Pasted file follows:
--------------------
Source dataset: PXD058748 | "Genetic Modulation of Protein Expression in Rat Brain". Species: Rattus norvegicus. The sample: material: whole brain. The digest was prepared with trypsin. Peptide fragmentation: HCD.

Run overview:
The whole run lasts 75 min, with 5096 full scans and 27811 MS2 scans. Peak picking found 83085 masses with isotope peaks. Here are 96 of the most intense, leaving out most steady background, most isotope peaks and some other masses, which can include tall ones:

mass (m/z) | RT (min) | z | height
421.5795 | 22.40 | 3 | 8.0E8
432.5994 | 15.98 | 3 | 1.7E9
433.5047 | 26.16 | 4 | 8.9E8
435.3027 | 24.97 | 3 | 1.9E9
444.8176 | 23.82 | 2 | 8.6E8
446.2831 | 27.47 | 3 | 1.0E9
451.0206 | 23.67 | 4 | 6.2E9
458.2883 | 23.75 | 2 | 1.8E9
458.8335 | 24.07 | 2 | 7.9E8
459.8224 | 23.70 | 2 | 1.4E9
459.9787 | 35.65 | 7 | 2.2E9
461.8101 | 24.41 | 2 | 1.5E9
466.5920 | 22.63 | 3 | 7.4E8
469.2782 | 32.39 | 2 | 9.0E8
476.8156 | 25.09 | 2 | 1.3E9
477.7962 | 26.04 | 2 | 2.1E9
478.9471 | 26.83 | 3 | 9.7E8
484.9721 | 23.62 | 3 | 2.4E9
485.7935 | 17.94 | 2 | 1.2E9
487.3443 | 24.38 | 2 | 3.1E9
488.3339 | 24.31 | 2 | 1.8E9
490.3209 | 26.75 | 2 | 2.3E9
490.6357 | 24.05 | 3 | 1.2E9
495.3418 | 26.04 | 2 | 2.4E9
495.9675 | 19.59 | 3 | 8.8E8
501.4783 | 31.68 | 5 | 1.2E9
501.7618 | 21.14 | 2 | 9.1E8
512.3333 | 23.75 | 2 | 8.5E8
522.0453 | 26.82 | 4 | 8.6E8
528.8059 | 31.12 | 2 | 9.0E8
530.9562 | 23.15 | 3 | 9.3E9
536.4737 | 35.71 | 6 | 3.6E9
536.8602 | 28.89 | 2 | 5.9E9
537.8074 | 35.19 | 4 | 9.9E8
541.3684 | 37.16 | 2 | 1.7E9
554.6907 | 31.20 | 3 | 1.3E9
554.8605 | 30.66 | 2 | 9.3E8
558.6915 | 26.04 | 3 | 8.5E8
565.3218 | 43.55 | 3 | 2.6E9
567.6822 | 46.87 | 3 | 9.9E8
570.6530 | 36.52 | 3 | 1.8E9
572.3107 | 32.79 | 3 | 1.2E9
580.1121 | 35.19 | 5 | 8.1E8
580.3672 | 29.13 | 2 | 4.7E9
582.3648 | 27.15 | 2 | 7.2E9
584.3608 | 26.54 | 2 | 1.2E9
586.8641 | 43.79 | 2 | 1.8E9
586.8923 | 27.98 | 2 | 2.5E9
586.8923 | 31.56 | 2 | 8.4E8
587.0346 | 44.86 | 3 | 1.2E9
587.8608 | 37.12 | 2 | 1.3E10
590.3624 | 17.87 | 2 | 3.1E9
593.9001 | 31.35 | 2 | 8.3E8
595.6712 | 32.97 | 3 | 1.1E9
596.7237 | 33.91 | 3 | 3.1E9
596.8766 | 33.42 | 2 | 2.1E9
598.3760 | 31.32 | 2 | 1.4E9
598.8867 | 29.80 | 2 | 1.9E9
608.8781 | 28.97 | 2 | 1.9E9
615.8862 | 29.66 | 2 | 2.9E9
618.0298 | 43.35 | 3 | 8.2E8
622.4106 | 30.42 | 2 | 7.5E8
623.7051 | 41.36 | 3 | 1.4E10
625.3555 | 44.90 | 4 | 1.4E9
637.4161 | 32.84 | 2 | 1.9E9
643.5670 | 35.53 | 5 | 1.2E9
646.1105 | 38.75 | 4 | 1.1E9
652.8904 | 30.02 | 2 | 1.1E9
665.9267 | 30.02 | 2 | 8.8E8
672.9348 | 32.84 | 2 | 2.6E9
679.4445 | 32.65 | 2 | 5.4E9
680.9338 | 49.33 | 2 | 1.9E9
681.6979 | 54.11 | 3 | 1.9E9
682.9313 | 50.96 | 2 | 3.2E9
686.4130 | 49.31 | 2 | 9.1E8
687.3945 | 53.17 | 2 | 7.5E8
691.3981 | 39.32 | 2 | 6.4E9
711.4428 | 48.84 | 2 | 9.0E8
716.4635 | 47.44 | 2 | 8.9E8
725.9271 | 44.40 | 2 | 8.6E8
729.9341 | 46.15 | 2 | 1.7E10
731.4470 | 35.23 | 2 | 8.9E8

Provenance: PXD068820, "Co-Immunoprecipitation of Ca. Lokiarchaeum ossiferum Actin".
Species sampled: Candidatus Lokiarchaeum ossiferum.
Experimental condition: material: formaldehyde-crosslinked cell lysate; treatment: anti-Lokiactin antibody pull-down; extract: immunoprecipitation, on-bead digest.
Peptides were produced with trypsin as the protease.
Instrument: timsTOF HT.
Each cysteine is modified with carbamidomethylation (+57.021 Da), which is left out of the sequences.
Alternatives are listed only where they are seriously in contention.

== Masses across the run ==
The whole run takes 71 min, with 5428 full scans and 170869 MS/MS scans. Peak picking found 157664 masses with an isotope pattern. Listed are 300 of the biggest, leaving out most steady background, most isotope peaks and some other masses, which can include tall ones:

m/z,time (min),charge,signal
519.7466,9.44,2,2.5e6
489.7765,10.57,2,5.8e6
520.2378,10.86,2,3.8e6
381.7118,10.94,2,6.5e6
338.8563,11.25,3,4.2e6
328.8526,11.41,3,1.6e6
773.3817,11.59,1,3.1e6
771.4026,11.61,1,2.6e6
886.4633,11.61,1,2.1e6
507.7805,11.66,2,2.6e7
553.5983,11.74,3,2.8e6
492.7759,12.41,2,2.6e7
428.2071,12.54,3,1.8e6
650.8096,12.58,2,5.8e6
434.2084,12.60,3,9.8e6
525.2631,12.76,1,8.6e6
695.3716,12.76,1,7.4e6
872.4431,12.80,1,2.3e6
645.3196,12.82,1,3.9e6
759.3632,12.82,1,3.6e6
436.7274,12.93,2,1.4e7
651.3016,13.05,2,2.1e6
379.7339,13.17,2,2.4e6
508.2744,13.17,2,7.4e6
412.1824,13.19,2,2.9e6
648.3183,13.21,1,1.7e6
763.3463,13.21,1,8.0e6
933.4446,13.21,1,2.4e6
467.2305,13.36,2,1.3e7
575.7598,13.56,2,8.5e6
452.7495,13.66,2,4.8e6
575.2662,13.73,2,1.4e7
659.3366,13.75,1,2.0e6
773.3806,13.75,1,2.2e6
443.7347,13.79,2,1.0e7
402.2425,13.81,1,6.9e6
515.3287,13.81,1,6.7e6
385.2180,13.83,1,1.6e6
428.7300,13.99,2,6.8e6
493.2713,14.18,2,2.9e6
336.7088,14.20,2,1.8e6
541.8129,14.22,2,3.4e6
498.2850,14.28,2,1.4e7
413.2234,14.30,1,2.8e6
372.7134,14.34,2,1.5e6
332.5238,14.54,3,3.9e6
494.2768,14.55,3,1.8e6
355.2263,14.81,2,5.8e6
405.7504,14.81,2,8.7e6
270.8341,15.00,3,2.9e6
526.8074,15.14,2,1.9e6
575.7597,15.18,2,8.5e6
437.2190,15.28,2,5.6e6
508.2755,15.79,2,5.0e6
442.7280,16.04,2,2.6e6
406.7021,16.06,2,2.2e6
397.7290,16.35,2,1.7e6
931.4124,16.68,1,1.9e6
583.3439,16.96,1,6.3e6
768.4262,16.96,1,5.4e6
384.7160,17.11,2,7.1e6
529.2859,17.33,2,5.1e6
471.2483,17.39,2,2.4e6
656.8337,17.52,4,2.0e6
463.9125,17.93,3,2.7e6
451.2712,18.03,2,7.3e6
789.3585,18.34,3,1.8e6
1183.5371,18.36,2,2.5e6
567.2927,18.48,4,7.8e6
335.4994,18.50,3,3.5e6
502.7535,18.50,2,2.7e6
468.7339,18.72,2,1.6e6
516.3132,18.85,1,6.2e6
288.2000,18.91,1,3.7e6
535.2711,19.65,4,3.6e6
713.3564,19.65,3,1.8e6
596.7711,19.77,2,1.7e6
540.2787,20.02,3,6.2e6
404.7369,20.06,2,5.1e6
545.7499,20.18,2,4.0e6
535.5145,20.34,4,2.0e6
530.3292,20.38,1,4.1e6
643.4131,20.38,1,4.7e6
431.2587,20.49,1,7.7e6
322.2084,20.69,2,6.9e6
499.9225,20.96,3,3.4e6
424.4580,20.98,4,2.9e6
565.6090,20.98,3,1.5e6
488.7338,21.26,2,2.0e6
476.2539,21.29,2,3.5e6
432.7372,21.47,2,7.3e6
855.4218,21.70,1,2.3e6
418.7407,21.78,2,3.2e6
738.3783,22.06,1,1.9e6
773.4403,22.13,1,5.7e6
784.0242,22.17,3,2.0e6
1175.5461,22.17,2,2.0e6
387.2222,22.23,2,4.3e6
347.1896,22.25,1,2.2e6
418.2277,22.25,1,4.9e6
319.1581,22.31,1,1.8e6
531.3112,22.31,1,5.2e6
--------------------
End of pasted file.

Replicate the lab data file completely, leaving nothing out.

Source dataset: PXD058748 | "Genetic Modulation of Protein Expression in Rat Brain". Species: Rattus norvegicus. The sample: material: whole brain. The digest was prepared with trypsin. Peptide fragmentation: HCD.

Run overview:
The whole run lasts 75 min, with 5096 full scans and 27811 MS2 scans. Peak picking found 83085 masses with isotope peaks. Here are 96 of the most intense, leaving out most steady background, most isotope peaks and some other masses, which can include tall ones:

mass (m/z) | RT (min) | z | height
421.5795 | 22.40 | 3 | 8.0E8
432.5994 | 15.98 | 3 | 1.7E9
433.5047 | 26.16 | 4 | 8.9E8
435.3027 | 24.97 | 3 | 1.9E9
444.8176 | 23.82 | 2 | 8.6E8
446.2831 | 27.47 | 3 | 1.0E9
451.0206 | 23.67 | 4 | 6.2E9
458.2883 | 23.75 | 2 | 1.8E9
458.8335 | 24.07 | 2 | 7.9E8
459.8224 | 23.70 | 2 | 1.4E9
459.9787 | 35.65 | 7 | 2.2E9
461.8101 | 24.41 | 2 | 1.5E9
466.5920 | 22.63 | 3 | 7.4E8
469.2782 | 32.39 | 2 | 9.0E8
476.8156 | 25.09 | 2 | 1.3E9
477.7962 | 26.04 | 2 | 2.1E9
478.9471 | 26.83 | 3 | 9.7E8
484.9721 | 23.62 | 3 | 2.4E9
485.7935 | 17.94 | 2 | 1.2E9
487.3443 | 24.38 | 2 | 3.1E9
488.3339 | 24.31 | 2 | 1.8E9
490.3209 | 26.75 | 2 | 2.3E9
490.6357 | 24.05 | 3 | 1.2E9
495.3418 | 26.04 | 2 | 2.4E9
495.9675 | 19.59 | 3 | 8.8E8
501.4783 | 31.68 | 5 | 1.2E9
501.7618 | 21.14 | 2 | 9.1E8
512.3333 | 23.75 | 2 | 8.5E8
522.0453 | 26.82 | 4 | 8.6E8
528.8059 | 31.12 | 2 | 9.0E8
530.9562 | 23.15 | 3 | 9.3E9
536.4737 | 35.71 | 6 | 3.6E9
536.8602 | 28.89 | 2 | 5.9E9
537.8074 | 35.19 | 4 | 9.9E8
541.3684 | 37.16 | 2 | 1.7E9
554.6907 | 31.20 | 3 | 1.3E9
554.8605 | 30.66 | 2 | 9.3E8
558.6915 | 26.04 | 3 | 8.5E8
565.3218 | 43.55 | 3 | 2.6E9
567.6822 | 46.87 | 3 | 9.9E8
570.6530 | 36.52 | 3 | 1.8E9
572.3107 | 32.79 | 3 | 1.2E9
580.1121 | 35.19 | 5 | 8.1E8
580.3672 | 29.13 | 2 | 4.7E9
582.3648 | 27.15 | 2 | 7.2E9
584.3608 | 26.54 | 2 | 1.2E9
586.8641 | 43.79 | 2 | 1.8E9
586.8923 | 27.98 | 2 | 2.5E9
586.8923 | 31.56 | 2 | 8.4E8
587.0346 | 44.86 | 3 | 1.2E9
587.8608 | 37.12 | 2 | 1.3E10
590.3624 | 17.87 | 2 | 3.1E9
593.9001 | 31.35 | 2 | 8.3E8
595.6712 | 32.97 | 3 | 1.1E9
596.7237 | 33.91 | 3 | 3.1E9
596.8766 | 33.42 | 2 | 2.1E9
598.3760 | 31.32 | 2 | 1.4E9
598.8867 | 29.80 | 2 | 1.9E9
608.8781 | 28.97 | 2 | 1.9E9
615.8862 | 29.66 | 2 | 2.9E9
618.0298 | 43.35 | 3 | 8.2E8
622.4106 | 30.42 | 2 | 7.5E8
623.7051 | 41.36 | 3 | 1.4E10
625.3555 | 44.90 | 4 | 1.4E9
637.4161 | 32.84 | 2 | 1.9E9
643.5670 | 35.53 | 5 | 1.2E9
646.1105 | 38.75 | 4 | 1.1E9
652.8904 | 30.02 | 2 | 1.1E9
665.9267 | 30.02 | 2 | 8.8E8
672.9348 | 32.84 | 2 | 2.6E9
679.4445 | 32.65 | 2 | 5.4E9
680.9338 | 49.33 | 2 | 1.9E9
681.6979 | 54.11 | 3 | 1.9E9
682.9313 | 50.96 | 2 | 3.2E9
686.4130 | 49.31 | 2 | 9.1E8
687.3945 | 53.17 | 2 | 7.5E8
691.3981 | 39.32 | 2 | 6.4E9
711.4428 | 48.84 | 2 | 9.0E8
716.4635 | 47.44 | 2 | 8.9E8
725.9271 | 44.40 | 2 | 8.6E8
729.9341 | 46.15 | 2 | 1.7E10
731.4470 | 35.23 | 2 | 8.9E8

Provenance: PXD068820, "Co-Immunoprecipitation of Ca. Lokiarchaeum ossiferum Actin".
Species sampled: Candidatus Lokiarchaeum ossiferum.
Experimental condition: material: formaldehyde-crosslinked cell lysate; treatment: anti-Lokiactin antibody pull-down; extract: immunoprecipitation, on-bead digest.
Peptides were produced with trypsin as the protease.
Instrument: timsTOF HT.
Each cysteine is modified with carbamidomethylation (+57.021 Da), which is left out of the sequences.
Alternatives are listed only where they are seriously in contention.

== Masses across the run ==
The whole run takes 71 min, with 5428 full scans and 170869 MS/MS scans. Peak picking found 157664 masses with an isotope pattern. Listed are 300 of the biggest, leaving out most steady background, most isotope peaks and some other masses, which can include tall ones:

m/z,time (min),charge,signal
519.7466,9.44,2,2.5e6
489.7765,10.57,2,5.8e6
520.2378,10.86,2,3.8e6
381.7118,10.94,2,6.5e6
338.8563,11.25,3,4.2e6
328.8526,11.41,3,1.6e6
773.3817,11.59,1,3.1e6
771.4026,11.61,1,2.6e6
886.4633,11.61,1,2.1e6
507.7805,11.66,2,2.6e7
553.5983,11.74,3,2.8e6
492.7759,12.41,2,2.6e7
428.2071,12.54,3,1.8e6
650.8096,12.58,2,5.8e6
434.2084,12.60,3,9.8e6
525.2631,12.76,1,8.6e6
695.3716,12.76,1,7.4e6
872.4431,12.80,1,2.3e6
645.3196,12.82,1,3.9e6
759.3632,12.82,1,3.6e6
436.7274,12.93,2,1.4e7
651.3016,13.05,2,2.1e6
379.7339,13.17,2,2.4e6
508.2744,13.17,2,7.4e6
412.1824,13.19,2,2.9e6
648.3183,13.21,1,1.7e6
763.3463,13.21,1,8.0e6
933.4446,13.21,1,2.4e6
467.2305,13.36,2,1.3e7
575.7598,13.56,2,8.5e6
452.7495,13.66,2,4.8e6
575.2662,13.73,2,1.4e7
659.3366,13.75,1,2.0e6
773.3806,13.75,1,2.2e6
443.7347,13.79,2,1.0e7
402.2425,13.81,1,6.9e6
515.3287,13.81,1,6.7e6
385.2180,13.83,1,1.6e6
428.7300,13.99,2,6.8e6
493.2713,14.18,2,2.9e6
336.7088,14.20,2,1.8e6
541.8129,14.22,2,3.4e6
498.2850,14.28,2,1.4e7
413.2234,14.30,1,2.8e6
372.7134,14.34,2,1.5e6
332.5238,14.54,3,3.9e6
494.2768,14.55,3,1.8e6
355.2263,14.81,2,5.8e6
405.7504,14.81,2,8.7e6
270.8341,15.00,3,2.9e6
526.8074,15.14,2,1.9e6
575.7597,15.18,2,8.5e6
437.2190,15.28,2,5.6e6
508.2755,15.79,2,5.0e6
442.7280,16.04,2,2.6e6
406.7021,16.06,2,2.2e6
397.7290,16.35,2,1.7e6
931.4124,16.68,1,1.9e6
583.3439,16.96,1,6.3e6
768.4262,16.96,1,5.4e6
384.7160,17.11,2,7.1e6
529.2859,17.33,2,5.1e6
471.2483,17.39,2,2.4e6
656.8337,17.52,4,2.0e6
463.9125,17.93,3,2.7e6
451.2712,18.03,2,7.3e6
789.3585,18.34,3,1.8e6
1183.5371,18.36,2,2.5e6
567.2927,18.48,4,7.8e6
335.4994,18.50,3,3.5e6
502.7535,18.50,2,2.7e6
468.7339,18.72,2,1.6e6
516.3132,18.85,1,6.2e6
288.2000,18.91,1,3.7e6
535.2711,19.65,4,3.6e6
713.3564,19.65,3,1.8e6
596.7711,19.77,2,1.7e6
540.2787,20.02,3,6.2e6
404.7369,20.06,2,5.1e6
545.7499,20.18,2,4.0e6
535.5145,20.34,4,2.0e6
530.3292,20.38,1,4.1e6
643.4131,20.38,1,4.7e6
431.2587,20.49,1,7.7e6
322.2084,20.69,2,6.9e6
499.9225,20.96,3,3.4e6
424.4580,20.98,4,2.9e6
565.6090,20.98,3,1.5e6
488.7338,21.26,2,2.0e6
476.2539,21.29,2,3.5e6
432.7372,21.47,2,7.3e6
855.4218,21.70,1,2.3e6
418.7407,21.78,2,3.2e6
738.3783,22.06,1,1.9e6
773.4403,22.13,1,5.7e6
784.0242,22.17,3,2.0e6
1175.5461,22.17,2,2.0e6
387.2222,22.23,2,4.3e6
347.1896,22.25,1,2.2e6
418.2277,22.25,1,4.9e6
319.1581,22.31,1,1.8e6
531.3112,22.31,1,5.2e6